SCHWEINFURT, Germany — The soldier killed during a standoff with Germany police late Thursday was assigned to the 1st Battalion, 18th Infantry Regiment of the 2nd “Dagger” Brigade, according to multiple members of the brigade.

Although the Army did not release the soldier’s identity Saturday — pending notification of next of kin — officials confirmed that the soldier did not participate in his unit’s recent deployment to Iraq.

Around 11 p.m. Thursday, German police fatally shot the 30-year-old soldier during a confrontation in which authorities say the soldier was armed with an Army M-4 assault rifle. German police said the soldier had attempted to take his ex-girlfriend hostage in Altershausen, a small village northeast of Schweinfurt.

German police also say the soldier had the gun legally during the day but somehow managed to carry the weapon off post.

Army officials would not confirm Saturday whether that was the case. However, a group of Dagger Brigade soldiers were training last week in Schweinfurt for the Expert Infantryman Badge.

“It’s an ongoing investigation. We’re working closely with the Army [Criminal Investigation Command] and German authorities,” said Maj. Eric Stetson, a Dagger Brigade spokesman.

“Obviously the brigade leadership is very concerned about the situation.”

Soldiers at 1-18’s barracks declined to comment Saturday on the case and directed inquiries to the brigade spokesman.

At the home of the soldier’s ex-girlfriend, about 20 miles from Schweinfurt, the driveway was filled with cars. Though family members appeared to be at home, no one answered the door bell.

Around town in Schweinfurt Friday night, soldiers seemed to have little information about the shooting or the soldier involved. What troubled many, though, was that the soldier might have had access to a weapon that should have been secured.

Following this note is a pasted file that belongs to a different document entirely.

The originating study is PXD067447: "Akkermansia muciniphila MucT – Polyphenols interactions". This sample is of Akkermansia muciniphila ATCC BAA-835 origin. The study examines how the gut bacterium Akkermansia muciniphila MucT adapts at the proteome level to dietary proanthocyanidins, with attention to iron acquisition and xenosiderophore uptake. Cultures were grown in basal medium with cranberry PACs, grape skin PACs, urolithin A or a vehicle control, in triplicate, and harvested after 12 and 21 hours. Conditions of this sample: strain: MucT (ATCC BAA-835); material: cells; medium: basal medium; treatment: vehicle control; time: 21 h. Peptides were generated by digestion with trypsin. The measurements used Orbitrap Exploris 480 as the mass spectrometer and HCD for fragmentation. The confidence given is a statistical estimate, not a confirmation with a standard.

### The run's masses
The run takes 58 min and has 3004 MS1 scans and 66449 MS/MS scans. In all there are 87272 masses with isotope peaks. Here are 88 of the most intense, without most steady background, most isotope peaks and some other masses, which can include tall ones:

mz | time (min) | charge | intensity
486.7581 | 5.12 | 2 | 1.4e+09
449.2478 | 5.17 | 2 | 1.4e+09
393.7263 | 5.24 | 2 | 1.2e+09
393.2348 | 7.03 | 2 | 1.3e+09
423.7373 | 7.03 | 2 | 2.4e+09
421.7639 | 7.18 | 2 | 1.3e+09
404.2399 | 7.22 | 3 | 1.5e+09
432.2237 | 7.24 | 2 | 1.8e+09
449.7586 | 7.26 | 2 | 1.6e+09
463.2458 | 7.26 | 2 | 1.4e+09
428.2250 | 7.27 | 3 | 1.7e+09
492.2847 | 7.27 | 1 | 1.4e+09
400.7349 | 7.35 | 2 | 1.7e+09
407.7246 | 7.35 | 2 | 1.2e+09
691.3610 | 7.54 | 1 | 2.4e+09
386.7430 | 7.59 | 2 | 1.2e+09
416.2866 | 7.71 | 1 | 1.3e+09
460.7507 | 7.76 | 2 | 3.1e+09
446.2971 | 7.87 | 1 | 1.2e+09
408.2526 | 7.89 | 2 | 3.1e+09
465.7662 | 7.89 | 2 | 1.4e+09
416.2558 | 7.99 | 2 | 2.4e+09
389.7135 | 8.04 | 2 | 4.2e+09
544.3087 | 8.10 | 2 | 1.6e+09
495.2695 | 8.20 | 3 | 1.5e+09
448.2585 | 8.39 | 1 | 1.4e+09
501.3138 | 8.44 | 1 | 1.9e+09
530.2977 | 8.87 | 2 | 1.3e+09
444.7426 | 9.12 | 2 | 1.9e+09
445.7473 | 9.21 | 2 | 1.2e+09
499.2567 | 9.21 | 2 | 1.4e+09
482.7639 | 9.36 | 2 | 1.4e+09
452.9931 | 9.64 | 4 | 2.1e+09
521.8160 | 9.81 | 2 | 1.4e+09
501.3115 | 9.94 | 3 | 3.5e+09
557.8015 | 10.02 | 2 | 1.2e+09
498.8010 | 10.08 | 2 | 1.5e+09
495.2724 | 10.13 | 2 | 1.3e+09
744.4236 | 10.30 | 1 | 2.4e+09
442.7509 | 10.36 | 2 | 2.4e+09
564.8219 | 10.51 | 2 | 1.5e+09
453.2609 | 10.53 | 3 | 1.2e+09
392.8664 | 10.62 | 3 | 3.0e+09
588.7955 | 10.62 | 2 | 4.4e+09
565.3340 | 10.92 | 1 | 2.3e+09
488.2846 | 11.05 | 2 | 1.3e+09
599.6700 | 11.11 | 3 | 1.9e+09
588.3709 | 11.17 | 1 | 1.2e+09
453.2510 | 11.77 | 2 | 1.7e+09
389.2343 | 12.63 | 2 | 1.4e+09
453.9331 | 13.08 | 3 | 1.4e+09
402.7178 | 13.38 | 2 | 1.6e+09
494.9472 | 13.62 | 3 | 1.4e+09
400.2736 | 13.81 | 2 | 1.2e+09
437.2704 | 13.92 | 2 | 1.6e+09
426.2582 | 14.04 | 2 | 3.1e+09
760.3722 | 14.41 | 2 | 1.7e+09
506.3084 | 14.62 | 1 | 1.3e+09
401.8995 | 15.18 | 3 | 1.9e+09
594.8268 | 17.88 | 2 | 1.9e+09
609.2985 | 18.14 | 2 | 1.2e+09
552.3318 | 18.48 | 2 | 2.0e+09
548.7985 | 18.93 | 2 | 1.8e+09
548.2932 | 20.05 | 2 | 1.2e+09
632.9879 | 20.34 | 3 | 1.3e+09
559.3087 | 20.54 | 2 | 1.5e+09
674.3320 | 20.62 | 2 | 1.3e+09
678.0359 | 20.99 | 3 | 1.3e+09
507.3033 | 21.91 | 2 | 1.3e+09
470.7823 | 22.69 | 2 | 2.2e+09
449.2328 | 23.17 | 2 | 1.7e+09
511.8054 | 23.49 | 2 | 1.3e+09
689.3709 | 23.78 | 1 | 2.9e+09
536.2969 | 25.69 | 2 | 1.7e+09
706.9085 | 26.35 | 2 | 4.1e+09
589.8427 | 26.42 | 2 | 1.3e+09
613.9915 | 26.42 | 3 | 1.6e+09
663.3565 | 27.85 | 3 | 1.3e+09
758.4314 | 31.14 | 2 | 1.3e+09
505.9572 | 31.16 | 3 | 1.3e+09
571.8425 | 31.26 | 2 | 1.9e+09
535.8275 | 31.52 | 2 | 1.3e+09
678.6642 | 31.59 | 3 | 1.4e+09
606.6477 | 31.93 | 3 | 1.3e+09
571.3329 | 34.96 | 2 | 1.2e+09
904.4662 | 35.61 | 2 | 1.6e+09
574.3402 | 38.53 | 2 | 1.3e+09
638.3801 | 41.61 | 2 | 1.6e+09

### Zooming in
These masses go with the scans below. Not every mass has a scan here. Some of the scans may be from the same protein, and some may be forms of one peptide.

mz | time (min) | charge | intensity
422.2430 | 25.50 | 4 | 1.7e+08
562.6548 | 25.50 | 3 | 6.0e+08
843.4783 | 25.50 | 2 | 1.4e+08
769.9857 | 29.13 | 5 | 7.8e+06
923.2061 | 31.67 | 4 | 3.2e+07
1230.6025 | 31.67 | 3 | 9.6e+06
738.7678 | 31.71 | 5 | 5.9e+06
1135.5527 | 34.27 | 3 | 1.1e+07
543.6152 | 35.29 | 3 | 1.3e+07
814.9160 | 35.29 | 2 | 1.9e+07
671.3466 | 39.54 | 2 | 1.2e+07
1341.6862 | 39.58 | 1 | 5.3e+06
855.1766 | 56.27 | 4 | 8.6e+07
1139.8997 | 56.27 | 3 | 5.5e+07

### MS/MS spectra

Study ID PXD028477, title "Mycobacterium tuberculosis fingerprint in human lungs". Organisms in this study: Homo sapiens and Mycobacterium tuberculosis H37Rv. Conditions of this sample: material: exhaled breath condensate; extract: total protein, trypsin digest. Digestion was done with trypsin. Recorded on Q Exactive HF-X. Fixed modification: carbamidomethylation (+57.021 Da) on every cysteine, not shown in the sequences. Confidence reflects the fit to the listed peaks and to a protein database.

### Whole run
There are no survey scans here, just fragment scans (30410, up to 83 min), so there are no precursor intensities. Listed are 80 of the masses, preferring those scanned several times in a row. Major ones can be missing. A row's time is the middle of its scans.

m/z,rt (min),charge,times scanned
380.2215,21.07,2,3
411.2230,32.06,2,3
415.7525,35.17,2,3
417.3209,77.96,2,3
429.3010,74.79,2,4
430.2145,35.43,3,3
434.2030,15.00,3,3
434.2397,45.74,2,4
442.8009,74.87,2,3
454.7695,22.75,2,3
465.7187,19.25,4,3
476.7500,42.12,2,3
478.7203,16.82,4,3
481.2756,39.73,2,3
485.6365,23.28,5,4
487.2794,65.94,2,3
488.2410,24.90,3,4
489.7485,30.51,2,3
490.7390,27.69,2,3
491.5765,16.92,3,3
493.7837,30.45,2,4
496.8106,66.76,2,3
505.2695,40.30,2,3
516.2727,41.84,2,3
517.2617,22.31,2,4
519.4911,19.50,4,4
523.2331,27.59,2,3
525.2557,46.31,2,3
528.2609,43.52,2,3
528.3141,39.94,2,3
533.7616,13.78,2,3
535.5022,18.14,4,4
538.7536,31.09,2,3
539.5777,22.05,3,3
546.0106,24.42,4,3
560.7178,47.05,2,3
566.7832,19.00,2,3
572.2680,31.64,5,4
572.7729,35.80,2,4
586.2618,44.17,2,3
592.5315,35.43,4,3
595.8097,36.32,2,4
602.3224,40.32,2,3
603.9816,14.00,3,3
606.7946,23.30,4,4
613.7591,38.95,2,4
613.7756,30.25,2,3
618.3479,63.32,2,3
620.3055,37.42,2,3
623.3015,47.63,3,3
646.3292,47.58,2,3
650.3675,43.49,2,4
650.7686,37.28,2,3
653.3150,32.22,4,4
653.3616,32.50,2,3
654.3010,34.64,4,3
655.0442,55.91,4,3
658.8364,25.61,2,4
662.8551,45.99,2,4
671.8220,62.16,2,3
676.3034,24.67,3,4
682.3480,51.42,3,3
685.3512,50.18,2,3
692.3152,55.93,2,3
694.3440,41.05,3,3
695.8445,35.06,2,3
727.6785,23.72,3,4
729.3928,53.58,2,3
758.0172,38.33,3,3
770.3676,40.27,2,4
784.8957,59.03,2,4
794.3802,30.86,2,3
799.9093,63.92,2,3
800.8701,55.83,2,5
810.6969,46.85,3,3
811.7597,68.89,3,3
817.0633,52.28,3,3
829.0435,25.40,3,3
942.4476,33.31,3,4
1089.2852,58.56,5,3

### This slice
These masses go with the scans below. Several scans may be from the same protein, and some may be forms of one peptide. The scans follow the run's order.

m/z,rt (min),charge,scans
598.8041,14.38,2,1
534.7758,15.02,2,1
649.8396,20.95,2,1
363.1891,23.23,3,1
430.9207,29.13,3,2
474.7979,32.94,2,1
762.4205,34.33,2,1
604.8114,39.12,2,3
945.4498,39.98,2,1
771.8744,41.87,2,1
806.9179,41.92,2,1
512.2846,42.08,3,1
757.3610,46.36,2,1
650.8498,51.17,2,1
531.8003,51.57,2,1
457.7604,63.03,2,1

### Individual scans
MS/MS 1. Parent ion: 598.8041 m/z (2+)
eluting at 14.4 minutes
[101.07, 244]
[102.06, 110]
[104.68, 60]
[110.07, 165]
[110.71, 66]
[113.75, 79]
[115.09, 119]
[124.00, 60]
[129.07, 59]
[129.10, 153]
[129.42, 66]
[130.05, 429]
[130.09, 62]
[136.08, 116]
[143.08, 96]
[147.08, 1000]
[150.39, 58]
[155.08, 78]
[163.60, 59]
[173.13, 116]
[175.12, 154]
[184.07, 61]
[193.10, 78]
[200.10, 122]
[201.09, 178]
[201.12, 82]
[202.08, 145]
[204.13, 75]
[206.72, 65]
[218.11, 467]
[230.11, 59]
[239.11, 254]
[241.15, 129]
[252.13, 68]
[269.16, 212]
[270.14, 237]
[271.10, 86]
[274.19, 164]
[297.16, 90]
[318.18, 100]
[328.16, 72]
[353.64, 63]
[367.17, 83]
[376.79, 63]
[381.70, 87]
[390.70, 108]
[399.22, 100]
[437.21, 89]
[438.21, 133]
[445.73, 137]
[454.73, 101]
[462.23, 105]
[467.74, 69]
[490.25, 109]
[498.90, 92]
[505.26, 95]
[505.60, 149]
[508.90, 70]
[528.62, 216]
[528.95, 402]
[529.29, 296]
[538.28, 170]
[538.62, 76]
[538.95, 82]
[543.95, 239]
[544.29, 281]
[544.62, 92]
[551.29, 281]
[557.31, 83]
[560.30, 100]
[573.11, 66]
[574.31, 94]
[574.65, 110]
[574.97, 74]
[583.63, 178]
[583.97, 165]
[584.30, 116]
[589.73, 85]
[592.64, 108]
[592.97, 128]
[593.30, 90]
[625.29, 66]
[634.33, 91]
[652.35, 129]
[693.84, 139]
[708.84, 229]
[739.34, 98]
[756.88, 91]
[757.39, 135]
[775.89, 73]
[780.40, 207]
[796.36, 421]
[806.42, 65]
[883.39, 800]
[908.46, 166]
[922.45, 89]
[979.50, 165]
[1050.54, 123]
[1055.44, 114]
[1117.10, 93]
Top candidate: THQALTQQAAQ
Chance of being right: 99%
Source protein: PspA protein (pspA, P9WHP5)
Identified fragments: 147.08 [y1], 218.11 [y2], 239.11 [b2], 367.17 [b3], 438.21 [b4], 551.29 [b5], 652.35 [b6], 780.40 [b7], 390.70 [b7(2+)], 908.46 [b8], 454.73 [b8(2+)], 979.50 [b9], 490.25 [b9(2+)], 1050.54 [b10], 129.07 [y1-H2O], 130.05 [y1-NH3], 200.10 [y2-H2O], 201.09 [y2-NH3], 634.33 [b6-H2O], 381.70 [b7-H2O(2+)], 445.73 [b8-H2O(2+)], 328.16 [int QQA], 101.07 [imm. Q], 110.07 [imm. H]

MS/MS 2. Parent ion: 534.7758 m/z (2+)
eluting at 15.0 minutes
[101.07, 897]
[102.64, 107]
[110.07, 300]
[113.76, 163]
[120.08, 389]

“How does he get that weapon? No excuse. I don’t know how that happens,” said a soldier at the Rock Corner, a local bar.

The group of soldiers, asking not to be identified, said it would be impossible to carry a weapon off in their unit.

Other soldiers, however, said a person intent on stealing a weapon will find a way, particularly during training. A person could just walk off into the woods, said one Dagger Brigade officer, who also asked not to be identified.

“That’s what everyone wants to know. How did he get that weapon?” the officer said.

Spc. Dan Stephens, a Dagger Brigade soldier, agreed that a soldier with bad intentions could steal weaponry. “Too easy,” he said.

According to German authorities, the soldier was killed in a farmer’s field by a commando unit. Police said the soldier was shot after he brandished the M-4.

A couple of hours earlier, the soldier had apparently broken a basement window at the home of his former girlfriend, a 23-year-old identified neighbors as Anne Frank.

Police said the soldier bound the woman’s hands, but she managed to escape after her mother entered the room.

The soldier fled but police tracked him down at a nearby field. He died several hours later at a Schweinfurt hospital.

Karl Heinz-Schmidt, a police spokesman, said Friday there was no investigation planned into the police’s action.

Stephens said he doesn’t know anything about the soldier or what could possibly have prompted him to take such action. But he questioned the aggressive course taken by police.

“Overkill if you ask me,” he said. “They shot him down in a field? What about nonlethal force?”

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John covers U.S. military activities across Europe and Africa. Based in Stuttgart, Germany, he previously worked for newspapers in New Jersey, North Carolina and Maryland. He is a graduate of the University of Delaware.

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